The 'heart of the grain industry' to gather in Tampa
February 01, 1999
by Teresa Acklin
The world of grain is like a small planet, says Serge Momus, “where people and technologies cross borders daily.”
Mr. Momus, who works for Tripette & Renaud, a French manufacturer of Chopin laboratory equipment for measuring wheat and flour quality, said he discovered this when he attended his first GEAPS Exchange last year in San Antonio, Texas, U.S. “GEAPS Exchange might well be the heart of this planet, and I decided to cross the ocean to feel the beat,” he said.
This year the heart of the grain industry will meet in Tampa, Florida, U.S., for the 70th annual International Technical Conference and Exposition of the Grain Elevator and Processing Society. The event, which will be from March 6-9, attracts all aspects of the grain and milling industry worldwide.
Mr. Momus said the conference gives his company a chance to meet with its U.S. distributor, Seedburo, and establish relationships with U.S. companies who wish to distribute their products in Europe. Tripette & Renaud is the exclusive supplier of Tapco products in Europe.
For Bruce Radley of Louis Dreyfus, Wilton, Connecticut, U.S., this year's GEAPS conference will present an opportunity to introduce several of the company's new grain managers in Canada to the larger industry. “When Dreyfus played a major role in handling domestic grains, GEAPS was an important part of our business,” Mr. Radley said. “Our Canadian operations people will benefit from the information and technology available not only at the conference but throughout the year.”
Some persons go to GEAPS Exchange for the technical sessions. Others go to see new products and meet suppliers. Some simply want to network with others in the industry.
“It's a responsibility we have to gather as much working knowledge and information pertaining to operations in order to appropriately multiply ourselves through our fellow workers, providing a sound, safe and economical environment in which to work,” said C.L. (Charlie) Regini, general manager, agri-bulk and barge facilities, for Georgia Ports Authority, Savannah, Georgia, U.S. The Ports Authority operates an agri-bulk terminal at the Port of Brunswick and inland barge faciltities at Bainbridge and Columbus, Georgia, U.S.
The GEAPS conference regularly attracts persons who are new to the industry.
“This will be my first opportunity as a new member to interface with people in the industry,” said Larry Park, technical service manager for C.J. Schneider Engineering, Omaha, Nebraska, U.S. “In our company, I am responsible for this segment of the business. I hope to attend some of the sessions and learn as much as possible while there. Of course, there is always the potential of playing a few rounds of golf.”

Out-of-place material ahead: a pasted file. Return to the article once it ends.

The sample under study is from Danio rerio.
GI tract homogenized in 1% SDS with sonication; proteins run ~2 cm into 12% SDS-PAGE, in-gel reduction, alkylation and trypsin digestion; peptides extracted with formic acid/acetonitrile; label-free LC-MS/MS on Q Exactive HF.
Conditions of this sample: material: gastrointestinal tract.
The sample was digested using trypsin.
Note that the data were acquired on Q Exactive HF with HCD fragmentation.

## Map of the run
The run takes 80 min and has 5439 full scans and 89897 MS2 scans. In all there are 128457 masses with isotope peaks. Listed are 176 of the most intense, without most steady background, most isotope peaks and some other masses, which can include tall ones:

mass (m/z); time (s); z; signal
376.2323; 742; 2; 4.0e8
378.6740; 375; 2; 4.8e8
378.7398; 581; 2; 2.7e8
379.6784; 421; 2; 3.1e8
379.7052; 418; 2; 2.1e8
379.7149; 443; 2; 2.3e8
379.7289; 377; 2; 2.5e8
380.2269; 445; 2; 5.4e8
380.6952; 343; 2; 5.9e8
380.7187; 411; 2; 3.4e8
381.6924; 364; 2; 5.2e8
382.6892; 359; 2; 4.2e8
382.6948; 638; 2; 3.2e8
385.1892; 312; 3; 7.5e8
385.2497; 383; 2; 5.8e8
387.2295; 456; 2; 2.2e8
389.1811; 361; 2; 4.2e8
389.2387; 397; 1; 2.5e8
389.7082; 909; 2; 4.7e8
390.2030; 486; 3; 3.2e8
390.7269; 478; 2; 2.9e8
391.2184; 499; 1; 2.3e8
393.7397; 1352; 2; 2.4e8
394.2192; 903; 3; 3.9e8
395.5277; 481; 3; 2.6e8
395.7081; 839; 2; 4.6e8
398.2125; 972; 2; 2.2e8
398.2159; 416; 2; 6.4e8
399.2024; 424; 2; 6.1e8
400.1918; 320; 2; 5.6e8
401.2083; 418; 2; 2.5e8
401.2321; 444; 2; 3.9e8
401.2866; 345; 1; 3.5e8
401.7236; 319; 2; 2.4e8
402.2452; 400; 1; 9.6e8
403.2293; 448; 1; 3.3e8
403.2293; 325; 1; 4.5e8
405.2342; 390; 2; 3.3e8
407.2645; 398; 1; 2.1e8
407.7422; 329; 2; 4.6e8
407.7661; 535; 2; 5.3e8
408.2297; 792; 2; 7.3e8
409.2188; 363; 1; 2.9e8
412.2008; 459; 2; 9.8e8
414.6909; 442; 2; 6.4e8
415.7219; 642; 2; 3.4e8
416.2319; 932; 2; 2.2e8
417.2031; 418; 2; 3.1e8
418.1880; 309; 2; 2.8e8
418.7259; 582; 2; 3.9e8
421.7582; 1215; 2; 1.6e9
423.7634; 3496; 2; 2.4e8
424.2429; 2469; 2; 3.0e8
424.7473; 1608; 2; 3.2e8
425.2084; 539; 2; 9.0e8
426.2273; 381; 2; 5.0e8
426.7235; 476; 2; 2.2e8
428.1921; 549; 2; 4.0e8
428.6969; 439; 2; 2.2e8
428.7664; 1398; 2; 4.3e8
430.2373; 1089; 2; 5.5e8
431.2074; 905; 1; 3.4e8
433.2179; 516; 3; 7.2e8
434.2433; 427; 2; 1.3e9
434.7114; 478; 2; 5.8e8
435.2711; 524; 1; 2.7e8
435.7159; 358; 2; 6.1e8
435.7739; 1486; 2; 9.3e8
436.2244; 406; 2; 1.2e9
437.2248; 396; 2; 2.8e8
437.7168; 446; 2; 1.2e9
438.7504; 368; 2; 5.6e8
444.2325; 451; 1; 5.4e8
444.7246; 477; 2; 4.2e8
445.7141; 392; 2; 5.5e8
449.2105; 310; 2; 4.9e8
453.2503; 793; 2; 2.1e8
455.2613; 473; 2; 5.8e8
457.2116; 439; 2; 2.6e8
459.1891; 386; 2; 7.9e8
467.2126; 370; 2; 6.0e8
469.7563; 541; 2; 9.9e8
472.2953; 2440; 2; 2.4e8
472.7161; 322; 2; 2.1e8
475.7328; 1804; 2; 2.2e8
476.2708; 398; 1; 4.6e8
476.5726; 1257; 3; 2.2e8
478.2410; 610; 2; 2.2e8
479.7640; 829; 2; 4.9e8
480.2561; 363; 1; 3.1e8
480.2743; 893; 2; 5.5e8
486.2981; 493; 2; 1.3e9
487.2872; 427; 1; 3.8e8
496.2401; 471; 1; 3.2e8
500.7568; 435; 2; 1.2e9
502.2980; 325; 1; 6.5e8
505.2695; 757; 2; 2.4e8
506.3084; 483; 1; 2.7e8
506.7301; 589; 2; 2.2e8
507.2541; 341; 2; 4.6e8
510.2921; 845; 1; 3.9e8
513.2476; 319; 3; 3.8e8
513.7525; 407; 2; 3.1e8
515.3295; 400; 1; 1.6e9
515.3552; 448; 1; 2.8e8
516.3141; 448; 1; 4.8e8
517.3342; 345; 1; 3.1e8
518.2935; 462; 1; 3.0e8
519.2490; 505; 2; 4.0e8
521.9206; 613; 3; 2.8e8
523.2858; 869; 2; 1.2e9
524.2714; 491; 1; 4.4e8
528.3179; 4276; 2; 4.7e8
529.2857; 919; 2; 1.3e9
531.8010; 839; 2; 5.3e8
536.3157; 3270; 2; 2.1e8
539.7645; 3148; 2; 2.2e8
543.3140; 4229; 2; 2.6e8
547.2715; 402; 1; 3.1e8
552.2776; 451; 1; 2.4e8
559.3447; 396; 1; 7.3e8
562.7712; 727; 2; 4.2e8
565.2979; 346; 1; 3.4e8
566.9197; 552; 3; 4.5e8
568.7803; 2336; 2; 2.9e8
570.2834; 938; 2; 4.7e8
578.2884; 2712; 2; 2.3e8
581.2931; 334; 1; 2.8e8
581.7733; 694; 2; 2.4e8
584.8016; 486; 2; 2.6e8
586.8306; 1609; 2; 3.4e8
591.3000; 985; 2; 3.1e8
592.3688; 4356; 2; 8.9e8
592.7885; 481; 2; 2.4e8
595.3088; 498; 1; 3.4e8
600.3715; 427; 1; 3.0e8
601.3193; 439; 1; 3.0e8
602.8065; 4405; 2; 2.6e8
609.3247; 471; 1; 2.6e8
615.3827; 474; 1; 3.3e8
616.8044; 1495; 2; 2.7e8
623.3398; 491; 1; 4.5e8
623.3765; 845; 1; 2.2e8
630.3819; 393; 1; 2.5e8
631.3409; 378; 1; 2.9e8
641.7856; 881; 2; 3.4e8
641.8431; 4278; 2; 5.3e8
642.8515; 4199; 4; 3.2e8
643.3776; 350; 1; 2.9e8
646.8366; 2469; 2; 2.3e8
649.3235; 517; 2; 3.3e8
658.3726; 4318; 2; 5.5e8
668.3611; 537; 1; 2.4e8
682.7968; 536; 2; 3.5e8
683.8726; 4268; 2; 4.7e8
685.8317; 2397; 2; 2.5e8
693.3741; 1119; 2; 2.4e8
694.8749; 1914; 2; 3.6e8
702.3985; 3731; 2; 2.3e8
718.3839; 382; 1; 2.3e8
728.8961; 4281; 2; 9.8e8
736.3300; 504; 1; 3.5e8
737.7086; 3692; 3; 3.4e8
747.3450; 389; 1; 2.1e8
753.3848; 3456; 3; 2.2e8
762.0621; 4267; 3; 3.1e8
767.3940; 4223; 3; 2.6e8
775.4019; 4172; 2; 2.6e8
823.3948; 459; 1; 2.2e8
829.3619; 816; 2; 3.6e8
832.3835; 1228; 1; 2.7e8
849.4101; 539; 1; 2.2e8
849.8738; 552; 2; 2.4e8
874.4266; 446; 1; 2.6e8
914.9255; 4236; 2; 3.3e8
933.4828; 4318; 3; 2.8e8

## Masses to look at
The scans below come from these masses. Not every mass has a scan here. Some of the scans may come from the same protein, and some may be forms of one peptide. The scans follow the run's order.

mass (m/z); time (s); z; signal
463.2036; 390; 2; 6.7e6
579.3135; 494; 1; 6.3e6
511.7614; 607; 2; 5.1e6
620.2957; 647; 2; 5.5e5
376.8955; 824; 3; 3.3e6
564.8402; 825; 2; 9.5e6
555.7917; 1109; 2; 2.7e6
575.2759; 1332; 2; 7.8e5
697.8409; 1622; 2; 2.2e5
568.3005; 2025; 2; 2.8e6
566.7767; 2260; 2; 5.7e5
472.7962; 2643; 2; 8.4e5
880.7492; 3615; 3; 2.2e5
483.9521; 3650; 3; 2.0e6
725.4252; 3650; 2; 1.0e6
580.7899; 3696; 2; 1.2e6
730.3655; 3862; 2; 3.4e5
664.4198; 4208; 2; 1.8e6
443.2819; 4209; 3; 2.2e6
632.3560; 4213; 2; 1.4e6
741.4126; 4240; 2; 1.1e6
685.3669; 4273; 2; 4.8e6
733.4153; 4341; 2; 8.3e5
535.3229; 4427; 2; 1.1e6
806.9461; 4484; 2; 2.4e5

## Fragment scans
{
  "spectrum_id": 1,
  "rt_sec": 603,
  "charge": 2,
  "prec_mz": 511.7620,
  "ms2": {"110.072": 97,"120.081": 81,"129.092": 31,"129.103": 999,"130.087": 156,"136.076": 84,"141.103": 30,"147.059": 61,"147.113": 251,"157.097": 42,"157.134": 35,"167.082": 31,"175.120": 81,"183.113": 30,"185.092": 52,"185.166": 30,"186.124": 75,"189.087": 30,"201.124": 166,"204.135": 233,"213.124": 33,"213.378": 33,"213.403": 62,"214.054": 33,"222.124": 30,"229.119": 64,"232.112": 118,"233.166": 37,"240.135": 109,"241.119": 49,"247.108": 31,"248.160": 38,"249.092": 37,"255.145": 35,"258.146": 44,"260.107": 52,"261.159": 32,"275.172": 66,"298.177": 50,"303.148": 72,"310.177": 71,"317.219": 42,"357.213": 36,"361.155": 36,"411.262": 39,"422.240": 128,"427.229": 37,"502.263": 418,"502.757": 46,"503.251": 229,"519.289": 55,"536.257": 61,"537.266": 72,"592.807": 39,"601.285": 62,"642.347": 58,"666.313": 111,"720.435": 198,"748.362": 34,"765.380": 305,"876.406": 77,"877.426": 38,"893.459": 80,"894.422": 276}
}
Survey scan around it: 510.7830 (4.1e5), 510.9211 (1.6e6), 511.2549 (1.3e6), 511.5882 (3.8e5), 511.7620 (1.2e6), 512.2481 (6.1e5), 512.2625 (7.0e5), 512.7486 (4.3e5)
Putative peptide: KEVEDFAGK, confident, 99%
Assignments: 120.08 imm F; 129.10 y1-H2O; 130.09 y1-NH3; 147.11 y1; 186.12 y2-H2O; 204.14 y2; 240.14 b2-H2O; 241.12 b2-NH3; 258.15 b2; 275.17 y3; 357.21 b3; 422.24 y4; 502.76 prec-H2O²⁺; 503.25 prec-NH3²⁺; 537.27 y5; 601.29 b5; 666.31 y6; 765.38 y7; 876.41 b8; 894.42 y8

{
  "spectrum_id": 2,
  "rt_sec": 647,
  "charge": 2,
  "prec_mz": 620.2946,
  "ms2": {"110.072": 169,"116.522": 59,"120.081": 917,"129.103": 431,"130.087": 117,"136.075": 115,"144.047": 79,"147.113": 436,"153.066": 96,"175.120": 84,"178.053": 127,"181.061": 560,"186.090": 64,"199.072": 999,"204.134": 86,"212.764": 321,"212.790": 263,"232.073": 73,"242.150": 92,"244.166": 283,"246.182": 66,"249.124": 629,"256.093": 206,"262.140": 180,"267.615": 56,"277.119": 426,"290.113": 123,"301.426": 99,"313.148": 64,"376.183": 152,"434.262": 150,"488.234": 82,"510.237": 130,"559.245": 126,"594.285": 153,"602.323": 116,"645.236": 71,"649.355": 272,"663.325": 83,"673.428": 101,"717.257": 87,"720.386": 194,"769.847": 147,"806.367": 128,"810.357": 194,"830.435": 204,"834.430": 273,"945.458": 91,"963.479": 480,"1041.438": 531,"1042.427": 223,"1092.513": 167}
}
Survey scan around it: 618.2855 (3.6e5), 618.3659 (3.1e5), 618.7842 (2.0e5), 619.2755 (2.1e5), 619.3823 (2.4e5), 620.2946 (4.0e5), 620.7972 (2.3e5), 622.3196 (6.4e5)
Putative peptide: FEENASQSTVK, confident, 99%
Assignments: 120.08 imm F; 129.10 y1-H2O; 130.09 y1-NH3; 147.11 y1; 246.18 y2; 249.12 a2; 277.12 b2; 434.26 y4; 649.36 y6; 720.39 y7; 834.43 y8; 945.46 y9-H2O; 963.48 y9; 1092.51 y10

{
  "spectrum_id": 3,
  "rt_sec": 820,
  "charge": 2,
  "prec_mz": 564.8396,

Linda Edgington of Staley Grain, Wapella, Illinois, U.S., is a newcomer to the grain industry and to GEAPS. She said she has met many interesting people and has learned much from local chapter meetings. “I look forward to meeting new people from other chapters, learning at the workshops and seeing new equipment at Tampa,” she said.
Peter Myatt, general manager of the Great Lakes Elevator Co. Ltd., Owen Sound, Ontario, Canada, also is a new GEAPS member. “I've enjoyed the regional meetings so much that the international meeting can only be that much better,” he said. “Not to mention the family aspect of Tampa Bay and the chance to meet other GEAPS members.”
The conference also attracts hundreds of suppliers to the Expo floor. Gene Castellano of Arch Environmental Equipment, Paducah, Kentucky, U.S., was one of those honored at last year's “What's New” session, which introduces new products and services to the industry. “The response from so many attendees to our booth afterwards was fantastic,” Mr. Castellano said.
He added that GEAPS Exchange was “an excellent opportunity to see old friends, make new ones and network. Leo Gebhart of J.A. Gebhart and Associates, Inc., Salina, Kansas, U.S., said this will be his 18th GEAPS conference. “I plan on going to Tampa for the purpose of promoting the products that our company markets and do some sightseeing,” Mr. Gebhardt said.
This will be the first year he will go to the conference as a supplier, however. After a 36-year career in the grain industry, primarily as an elevator superintendent and manager, Mr. Gebhardt started his own company in February 1997, which supplies grain fumigant and hopper car seals.
“You meet just about everybody there,” he said of the annual GEAPS conference. “A lot of good contacts are made by going to the convention.”